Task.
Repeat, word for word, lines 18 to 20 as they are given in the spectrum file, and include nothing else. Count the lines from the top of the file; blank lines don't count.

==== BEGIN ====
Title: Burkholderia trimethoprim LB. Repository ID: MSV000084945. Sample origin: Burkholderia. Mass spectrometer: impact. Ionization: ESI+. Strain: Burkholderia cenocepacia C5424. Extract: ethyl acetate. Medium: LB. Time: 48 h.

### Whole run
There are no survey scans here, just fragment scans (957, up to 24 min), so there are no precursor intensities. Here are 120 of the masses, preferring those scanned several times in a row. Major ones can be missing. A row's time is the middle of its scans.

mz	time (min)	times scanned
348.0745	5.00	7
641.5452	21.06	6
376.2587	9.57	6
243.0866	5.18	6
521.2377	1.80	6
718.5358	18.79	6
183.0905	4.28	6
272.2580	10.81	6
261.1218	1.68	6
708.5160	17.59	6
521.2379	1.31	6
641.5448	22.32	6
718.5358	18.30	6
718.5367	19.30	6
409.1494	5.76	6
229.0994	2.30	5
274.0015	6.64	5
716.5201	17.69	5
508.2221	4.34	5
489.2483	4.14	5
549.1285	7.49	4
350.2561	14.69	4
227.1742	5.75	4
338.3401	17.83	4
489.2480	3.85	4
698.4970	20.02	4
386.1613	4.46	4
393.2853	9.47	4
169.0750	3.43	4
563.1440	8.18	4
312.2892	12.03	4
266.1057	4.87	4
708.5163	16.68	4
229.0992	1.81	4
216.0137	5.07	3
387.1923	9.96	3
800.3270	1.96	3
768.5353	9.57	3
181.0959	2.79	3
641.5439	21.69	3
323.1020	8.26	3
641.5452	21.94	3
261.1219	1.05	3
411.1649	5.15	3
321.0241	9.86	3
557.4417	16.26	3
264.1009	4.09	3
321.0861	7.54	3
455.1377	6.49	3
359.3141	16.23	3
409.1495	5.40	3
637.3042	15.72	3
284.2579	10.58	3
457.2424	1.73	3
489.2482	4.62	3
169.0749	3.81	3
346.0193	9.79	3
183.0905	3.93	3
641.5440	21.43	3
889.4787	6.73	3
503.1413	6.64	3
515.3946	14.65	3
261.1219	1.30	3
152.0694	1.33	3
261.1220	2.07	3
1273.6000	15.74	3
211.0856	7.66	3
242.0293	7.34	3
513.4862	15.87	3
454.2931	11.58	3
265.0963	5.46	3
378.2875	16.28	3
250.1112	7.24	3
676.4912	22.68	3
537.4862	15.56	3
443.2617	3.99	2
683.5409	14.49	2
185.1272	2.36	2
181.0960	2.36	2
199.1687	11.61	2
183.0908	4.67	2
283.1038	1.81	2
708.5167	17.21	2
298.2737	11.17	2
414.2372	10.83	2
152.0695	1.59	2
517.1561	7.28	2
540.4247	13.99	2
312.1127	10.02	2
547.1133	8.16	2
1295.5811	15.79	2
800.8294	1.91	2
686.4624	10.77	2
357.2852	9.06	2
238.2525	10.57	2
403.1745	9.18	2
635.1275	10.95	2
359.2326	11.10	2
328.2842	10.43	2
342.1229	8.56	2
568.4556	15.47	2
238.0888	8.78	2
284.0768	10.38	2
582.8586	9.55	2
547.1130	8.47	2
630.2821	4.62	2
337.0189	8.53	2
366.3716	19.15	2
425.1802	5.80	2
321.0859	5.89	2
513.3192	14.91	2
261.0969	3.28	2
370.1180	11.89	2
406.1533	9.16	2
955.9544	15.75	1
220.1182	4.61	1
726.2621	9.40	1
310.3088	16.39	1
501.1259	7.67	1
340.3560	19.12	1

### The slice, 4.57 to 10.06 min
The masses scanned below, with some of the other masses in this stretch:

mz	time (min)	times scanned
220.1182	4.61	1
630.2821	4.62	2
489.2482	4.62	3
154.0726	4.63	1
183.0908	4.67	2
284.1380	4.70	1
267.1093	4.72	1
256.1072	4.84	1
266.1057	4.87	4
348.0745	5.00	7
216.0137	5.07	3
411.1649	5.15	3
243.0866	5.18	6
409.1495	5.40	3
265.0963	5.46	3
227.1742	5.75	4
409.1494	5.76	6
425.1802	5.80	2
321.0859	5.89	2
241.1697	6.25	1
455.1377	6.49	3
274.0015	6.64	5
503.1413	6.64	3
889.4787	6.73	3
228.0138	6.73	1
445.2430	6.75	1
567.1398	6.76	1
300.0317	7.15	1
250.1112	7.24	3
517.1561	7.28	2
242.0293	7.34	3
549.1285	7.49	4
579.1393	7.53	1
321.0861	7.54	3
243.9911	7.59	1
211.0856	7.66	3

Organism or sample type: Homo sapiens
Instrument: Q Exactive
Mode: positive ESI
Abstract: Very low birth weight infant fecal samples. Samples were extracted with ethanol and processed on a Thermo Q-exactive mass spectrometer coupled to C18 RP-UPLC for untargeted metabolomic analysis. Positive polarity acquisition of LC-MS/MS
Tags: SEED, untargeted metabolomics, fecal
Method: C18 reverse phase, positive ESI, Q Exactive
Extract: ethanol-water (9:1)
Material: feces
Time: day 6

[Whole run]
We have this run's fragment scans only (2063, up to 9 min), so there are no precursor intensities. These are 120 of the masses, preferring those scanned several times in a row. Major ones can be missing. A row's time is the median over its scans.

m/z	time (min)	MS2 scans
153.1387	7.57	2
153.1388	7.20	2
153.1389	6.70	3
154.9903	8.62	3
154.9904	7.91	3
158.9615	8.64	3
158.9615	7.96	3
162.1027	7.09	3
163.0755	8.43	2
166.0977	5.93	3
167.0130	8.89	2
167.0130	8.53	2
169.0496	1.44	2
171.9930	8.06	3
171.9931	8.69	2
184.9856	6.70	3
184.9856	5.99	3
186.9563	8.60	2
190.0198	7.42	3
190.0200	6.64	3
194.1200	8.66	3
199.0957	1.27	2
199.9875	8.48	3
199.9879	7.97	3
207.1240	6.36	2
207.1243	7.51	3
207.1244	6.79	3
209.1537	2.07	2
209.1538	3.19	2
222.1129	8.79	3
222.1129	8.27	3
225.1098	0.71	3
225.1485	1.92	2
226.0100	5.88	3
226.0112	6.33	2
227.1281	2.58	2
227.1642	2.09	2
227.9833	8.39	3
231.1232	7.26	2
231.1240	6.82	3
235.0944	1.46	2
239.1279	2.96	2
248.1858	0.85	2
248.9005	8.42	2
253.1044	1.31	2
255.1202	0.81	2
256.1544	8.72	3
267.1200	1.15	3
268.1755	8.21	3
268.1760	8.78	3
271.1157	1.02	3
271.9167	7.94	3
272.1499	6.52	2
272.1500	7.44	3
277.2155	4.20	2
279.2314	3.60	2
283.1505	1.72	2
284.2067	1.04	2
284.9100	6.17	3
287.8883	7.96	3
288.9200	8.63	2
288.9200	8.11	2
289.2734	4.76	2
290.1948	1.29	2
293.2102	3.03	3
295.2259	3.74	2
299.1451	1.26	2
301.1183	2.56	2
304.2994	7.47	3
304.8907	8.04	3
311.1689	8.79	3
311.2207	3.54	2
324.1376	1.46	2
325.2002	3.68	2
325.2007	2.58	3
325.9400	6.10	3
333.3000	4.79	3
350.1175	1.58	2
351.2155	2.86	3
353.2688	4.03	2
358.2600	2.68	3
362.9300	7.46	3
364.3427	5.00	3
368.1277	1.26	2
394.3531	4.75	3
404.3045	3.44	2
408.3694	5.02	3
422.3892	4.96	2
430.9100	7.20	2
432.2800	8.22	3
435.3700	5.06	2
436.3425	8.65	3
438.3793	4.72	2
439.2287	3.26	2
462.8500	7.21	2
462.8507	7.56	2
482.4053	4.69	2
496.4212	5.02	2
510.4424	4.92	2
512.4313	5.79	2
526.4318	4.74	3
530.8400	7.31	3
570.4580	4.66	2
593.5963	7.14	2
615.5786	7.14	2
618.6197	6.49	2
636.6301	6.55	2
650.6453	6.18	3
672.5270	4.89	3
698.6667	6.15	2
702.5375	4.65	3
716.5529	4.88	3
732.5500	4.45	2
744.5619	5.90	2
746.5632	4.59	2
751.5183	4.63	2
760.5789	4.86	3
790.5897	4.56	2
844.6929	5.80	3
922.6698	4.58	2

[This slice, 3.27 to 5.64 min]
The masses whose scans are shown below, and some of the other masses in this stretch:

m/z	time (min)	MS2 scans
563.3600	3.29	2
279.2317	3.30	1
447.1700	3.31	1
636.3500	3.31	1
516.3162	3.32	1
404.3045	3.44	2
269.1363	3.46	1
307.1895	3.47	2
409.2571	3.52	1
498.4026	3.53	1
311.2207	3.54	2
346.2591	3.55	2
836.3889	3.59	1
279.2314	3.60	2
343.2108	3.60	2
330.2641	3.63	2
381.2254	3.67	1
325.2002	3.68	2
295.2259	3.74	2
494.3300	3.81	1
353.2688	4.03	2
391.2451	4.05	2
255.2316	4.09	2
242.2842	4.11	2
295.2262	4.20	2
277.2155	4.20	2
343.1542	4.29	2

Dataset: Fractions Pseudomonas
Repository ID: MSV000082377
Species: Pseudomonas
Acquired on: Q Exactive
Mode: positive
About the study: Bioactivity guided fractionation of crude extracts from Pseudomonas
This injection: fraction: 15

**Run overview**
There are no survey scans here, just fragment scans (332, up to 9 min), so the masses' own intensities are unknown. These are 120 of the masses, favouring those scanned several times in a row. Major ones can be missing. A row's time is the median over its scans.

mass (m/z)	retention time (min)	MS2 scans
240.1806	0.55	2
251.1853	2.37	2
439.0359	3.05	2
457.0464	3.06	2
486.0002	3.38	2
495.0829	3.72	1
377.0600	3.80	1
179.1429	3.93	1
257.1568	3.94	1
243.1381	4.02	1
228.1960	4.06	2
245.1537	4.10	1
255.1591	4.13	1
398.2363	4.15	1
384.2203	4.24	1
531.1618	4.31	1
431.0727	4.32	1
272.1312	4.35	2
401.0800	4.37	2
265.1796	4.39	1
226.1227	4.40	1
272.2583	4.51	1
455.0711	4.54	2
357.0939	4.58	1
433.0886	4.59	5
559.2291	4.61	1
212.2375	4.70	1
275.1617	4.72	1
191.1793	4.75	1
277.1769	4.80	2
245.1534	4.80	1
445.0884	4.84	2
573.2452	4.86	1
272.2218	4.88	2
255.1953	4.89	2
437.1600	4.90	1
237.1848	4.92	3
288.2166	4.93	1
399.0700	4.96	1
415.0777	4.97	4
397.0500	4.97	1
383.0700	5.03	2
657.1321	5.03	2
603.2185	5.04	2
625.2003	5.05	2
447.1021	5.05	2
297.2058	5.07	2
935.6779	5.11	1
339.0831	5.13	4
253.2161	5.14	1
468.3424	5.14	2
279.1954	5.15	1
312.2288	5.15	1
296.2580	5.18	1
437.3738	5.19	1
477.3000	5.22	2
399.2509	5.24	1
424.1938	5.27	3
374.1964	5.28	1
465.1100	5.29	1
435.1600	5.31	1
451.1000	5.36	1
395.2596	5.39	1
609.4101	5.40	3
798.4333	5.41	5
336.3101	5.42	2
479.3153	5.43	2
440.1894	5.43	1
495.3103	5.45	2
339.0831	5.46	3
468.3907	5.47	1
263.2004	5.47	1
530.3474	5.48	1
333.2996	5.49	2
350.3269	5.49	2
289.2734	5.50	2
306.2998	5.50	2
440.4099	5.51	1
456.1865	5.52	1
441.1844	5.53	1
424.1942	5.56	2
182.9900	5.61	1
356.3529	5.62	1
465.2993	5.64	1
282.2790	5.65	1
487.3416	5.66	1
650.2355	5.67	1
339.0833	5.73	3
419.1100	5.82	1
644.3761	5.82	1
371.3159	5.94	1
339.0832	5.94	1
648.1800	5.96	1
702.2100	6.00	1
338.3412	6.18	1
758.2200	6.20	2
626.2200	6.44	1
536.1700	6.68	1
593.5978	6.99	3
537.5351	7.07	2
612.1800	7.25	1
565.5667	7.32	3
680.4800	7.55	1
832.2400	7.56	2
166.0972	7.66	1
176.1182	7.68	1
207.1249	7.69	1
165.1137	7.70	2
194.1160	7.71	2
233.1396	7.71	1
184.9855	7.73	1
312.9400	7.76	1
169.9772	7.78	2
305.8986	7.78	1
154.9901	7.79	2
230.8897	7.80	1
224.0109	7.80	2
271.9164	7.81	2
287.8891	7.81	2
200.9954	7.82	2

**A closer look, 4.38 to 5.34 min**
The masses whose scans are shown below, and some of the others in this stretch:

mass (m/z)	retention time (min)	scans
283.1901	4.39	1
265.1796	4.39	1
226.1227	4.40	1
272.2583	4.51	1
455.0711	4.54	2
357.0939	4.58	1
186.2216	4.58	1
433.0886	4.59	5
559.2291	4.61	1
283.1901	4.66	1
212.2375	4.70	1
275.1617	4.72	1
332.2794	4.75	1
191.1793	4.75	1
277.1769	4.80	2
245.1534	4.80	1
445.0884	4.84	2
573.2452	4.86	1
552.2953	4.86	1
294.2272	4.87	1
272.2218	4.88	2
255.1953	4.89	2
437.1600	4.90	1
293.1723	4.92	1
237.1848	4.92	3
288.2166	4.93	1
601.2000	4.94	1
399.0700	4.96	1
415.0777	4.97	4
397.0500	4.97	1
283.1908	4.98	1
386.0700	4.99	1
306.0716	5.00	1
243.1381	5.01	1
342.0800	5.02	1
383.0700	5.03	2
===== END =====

718.5367	19.30	6
409.1494	5.76	6
229.0994	2.30	5